Could you share with us notable work done by the IEPAN following its establishment?

IEPAN has been working for the security and stability of foreign university affiliated colleges in Nepal. It has also been working to enhance foreign education in Nepal and to create global opportunities at local level. After its establishment, the organization informed the Education Minister about the current foreign education system including credit hours, credit hour transfer etc.We also informedthe government about the practices regarding credit hours and non-credit hours that are commonly practiced in the USA, Australia and European countries. We made the university realize about the need of credit system in Nepalese Universities. Due to the genuine support of IEPAN, credit and credit transfer system was brought into practice in Nepalese Universities.

What are the differences between the three-year and four-year bachelor courses?

In general practice, in most of the countries in the world below sixty credit hours is consideredto be non-academicor non-credit hour education. So, credit hour is the main assessment criterion forthe academic standard. There are no any differences between the three-year and four-year courses should they fulfill the required credit hours’ courses but the calculation system is different country to country.

You are closely witnessing the problems of foreign university affiliated colleges as General Secretary of IEPAN. What problems, do you think, are they facing now?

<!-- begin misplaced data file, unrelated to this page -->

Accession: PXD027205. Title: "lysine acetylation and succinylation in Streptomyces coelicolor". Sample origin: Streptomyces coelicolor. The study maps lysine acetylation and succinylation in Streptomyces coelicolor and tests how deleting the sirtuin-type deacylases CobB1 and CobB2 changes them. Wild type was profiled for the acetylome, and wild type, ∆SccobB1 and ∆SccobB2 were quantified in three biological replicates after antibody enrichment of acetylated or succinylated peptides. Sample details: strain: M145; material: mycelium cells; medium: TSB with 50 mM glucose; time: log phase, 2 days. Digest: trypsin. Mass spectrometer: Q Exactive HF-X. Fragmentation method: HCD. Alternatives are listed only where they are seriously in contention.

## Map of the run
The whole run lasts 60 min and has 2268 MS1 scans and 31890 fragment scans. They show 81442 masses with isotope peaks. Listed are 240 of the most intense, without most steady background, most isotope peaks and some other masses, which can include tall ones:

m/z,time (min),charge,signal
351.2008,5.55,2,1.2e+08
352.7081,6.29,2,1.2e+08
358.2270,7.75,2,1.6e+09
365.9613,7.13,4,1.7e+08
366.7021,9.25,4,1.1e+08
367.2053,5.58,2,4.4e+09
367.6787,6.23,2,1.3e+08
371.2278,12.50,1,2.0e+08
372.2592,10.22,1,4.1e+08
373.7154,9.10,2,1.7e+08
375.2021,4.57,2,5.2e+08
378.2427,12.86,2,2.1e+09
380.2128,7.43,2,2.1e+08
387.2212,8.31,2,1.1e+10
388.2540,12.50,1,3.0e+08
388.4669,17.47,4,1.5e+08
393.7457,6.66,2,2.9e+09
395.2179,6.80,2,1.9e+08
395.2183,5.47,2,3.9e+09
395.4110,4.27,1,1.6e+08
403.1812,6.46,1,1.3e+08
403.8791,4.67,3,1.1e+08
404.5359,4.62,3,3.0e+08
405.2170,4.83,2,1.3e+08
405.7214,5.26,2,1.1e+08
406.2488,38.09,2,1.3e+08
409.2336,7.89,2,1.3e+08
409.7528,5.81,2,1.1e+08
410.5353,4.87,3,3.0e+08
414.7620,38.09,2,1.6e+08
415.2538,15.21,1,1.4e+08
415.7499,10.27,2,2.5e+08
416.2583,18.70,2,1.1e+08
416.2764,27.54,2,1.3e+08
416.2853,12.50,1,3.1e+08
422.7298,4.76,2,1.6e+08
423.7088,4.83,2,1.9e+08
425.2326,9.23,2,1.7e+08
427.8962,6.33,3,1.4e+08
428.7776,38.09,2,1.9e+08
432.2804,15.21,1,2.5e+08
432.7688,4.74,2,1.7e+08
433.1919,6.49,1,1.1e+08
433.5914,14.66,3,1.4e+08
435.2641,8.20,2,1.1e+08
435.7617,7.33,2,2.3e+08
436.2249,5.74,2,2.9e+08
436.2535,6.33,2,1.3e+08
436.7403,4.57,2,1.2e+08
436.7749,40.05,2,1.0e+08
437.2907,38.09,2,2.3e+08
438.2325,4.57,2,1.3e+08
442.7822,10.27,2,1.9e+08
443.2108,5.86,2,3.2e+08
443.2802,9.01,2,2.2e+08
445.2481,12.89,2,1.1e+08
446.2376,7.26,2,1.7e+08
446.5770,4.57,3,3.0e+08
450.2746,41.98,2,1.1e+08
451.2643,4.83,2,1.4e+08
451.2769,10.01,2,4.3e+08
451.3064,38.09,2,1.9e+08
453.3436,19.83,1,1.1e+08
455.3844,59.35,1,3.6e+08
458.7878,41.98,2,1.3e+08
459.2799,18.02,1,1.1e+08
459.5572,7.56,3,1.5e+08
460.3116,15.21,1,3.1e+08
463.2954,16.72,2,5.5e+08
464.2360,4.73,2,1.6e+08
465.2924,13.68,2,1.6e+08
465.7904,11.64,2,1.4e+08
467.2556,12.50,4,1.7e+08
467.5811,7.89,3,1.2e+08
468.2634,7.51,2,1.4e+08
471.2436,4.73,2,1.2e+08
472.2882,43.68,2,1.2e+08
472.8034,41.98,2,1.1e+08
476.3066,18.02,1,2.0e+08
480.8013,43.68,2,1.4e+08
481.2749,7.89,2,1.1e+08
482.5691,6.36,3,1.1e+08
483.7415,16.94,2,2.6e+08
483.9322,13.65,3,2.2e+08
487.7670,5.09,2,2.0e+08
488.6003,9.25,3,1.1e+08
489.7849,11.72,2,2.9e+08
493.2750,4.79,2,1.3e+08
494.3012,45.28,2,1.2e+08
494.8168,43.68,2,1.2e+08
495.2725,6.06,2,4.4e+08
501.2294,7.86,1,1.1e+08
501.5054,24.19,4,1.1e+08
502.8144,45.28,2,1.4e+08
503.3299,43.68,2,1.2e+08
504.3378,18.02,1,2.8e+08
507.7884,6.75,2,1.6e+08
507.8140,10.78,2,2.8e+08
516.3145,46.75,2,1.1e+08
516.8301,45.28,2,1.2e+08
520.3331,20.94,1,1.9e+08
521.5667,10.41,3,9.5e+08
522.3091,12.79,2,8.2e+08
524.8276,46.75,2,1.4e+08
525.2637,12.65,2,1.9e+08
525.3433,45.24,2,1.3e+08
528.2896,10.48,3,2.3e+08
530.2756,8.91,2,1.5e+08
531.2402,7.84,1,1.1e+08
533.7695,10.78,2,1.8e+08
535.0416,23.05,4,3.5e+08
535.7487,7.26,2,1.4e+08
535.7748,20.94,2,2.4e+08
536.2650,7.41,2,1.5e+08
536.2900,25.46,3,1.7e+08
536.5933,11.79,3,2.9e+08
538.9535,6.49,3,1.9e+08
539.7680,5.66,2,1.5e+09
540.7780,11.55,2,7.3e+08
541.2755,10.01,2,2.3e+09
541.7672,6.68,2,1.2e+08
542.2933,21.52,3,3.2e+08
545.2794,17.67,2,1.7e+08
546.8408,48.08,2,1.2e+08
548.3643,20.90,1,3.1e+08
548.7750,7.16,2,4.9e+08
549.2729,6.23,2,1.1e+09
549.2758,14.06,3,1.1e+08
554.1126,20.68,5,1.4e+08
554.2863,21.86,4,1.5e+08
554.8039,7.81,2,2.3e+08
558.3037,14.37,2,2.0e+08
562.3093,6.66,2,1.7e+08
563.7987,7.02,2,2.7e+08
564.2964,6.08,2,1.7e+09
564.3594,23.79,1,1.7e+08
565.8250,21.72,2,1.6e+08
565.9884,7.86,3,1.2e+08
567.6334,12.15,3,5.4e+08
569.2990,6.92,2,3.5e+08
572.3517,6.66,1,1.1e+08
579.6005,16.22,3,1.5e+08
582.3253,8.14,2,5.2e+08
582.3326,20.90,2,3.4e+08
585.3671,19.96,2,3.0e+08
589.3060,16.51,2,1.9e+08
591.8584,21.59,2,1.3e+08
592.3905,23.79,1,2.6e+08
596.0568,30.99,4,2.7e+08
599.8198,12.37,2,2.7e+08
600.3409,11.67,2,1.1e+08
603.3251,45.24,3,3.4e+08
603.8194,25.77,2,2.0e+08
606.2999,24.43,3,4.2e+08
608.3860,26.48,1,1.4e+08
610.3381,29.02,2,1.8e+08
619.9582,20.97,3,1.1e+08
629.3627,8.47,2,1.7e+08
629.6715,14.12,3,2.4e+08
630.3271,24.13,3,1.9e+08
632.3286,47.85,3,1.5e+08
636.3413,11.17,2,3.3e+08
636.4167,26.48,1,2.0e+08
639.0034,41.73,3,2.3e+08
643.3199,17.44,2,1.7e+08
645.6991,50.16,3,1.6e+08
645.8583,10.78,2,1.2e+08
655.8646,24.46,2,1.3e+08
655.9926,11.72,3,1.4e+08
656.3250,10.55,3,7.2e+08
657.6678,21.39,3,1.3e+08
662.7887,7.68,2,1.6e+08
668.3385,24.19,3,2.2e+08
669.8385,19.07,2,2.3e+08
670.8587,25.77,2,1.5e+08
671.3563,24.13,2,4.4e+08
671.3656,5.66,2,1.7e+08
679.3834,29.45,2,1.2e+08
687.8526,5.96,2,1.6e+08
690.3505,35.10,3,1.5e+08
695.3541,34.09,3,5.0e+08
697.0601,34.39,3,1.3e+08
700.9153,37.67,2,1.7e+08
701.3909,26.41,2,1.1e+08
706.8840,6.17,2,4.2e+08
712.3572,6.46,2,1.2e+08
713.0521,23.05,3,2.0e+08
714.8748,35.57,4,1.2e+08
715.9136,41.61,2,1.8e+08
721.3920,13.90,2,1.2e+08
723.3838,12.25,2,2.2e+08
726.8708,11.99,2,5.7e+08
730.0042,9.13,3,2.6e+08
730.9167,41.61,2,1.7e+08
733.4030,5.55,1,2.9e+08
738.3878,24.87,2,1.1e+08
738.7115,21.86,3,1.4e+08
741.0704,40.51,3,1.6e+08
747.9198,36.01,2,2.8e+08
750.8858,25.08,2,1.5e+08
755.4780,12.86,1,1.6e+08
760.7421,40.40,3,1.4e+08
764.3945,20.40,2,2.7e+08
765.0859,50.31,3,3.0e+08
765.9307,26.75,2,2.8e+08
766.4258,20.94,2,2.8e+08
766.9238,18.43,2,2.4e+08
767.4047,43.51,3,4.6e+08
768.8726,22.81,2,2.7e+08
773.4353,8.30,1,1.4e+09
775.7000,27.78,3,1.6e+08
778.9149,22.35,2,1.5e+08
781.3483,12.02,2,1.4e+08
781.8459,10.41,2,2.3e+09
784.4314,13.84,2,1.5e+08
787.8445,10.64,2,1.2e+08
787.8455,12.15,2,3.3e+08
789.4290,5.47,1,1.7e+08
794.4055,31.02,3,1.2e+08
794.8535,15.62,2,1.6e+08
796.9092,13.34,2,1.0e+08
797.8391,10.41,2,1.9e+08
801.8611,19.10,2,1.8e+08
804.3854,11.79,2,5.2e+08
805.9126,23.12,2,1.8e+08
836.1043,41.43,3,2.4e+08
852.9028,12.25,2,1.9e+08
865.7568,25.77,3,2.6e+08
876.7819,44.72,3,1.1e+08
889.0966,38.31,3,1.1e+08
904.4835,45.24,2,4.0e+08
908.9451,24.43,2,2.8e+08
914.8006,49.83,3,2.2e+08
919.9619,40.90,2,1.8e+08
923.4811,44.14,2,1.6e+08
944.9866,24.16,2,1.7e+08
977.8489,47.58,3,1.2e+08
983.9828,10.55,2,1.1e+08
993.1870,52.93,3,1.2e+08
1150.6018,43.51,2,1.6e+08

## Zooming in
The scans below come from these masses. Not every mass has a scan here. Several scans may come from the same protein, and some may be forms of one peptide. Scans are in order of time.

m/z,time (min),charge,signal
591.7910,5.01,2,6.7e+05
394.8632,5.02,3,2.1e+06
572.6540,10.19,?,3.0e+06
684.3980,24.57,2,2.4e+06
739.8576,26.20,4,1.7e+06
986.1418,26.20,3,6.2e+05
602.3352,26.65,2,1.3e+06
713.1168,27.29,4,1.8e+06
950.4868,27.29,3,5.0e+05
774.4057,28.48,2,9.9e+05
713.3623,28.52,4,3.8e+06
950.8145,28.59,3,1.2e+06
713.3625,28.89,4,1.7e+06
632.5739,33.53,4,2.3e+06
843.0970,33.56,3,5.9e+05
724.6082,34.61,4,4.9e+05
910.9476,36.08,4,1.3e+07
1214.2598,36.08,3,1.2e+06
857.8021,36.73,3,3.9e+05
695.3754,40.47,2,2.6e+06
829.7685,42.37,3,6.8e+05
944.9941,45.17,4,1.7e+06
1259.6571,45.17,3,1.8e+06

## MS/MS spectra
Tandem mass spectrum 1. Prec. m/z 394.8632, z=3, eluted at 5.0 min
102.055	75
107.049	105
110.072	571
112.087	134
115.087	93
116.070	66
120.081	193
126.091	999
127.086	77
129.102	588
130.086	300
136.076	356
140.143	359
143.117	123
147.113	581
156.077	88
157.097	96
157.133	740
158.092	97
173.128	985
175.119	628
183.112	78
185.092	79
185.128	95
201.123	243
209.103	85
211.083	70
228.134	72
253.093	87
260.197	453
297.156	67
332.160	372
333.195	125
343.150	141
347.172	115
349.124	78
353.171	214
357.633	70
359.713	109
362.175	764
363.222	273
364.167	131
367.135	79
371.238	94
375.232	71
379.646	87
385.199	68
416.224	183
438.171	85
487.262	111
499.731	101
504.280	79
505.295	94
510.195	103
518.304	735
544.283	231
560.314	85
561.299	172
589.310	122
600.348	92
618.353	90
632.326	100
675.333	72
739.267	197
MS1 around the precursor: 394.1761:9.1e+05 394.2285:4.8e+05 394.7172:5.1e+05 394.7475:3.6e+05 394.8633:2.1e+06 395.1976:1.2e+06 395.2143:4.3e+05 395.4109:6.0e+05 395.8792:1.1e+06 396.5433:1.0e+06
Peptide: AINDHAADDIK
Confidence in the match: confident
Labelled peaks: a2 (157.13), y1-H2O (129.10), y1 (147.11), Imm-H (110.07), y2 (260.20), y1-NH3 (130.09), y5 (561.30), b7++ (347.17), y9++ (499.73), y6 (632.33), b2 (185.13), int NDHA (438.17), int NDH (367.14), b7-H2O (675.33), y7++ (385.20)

Obscure and unstable policy of the government is the main problem that foreign university affiliated colleges are currently facing in Nepal.The government has adopted discriminatory policies for foreign university affiliated colleges and has created obstruction in the way to smooth development, expansion and uplift of such colleges. Similarly, there is no trust-worthy environment for the security of our investment, which has created dilemma and state of quandary for investors.

What steps would you like Nepal Government to take to solve these problems?

First of all, the government should understand and evaluate our contributions to the provision of global opportunities for Nepalese students at local level. Moreover, our academic contributions have made great impacts onenhancing economic status of the country. The government should also understand that the right of students toeducation should not be demarcated in the current open society. Therefore, we have been running colleges after fulfilling all the criteria, following all existing laws and procedures. So, the government should not create confusion in the passage of time.Secondly, if the government wants to shutsuch colleges, it should give option and time to investors for safe landing.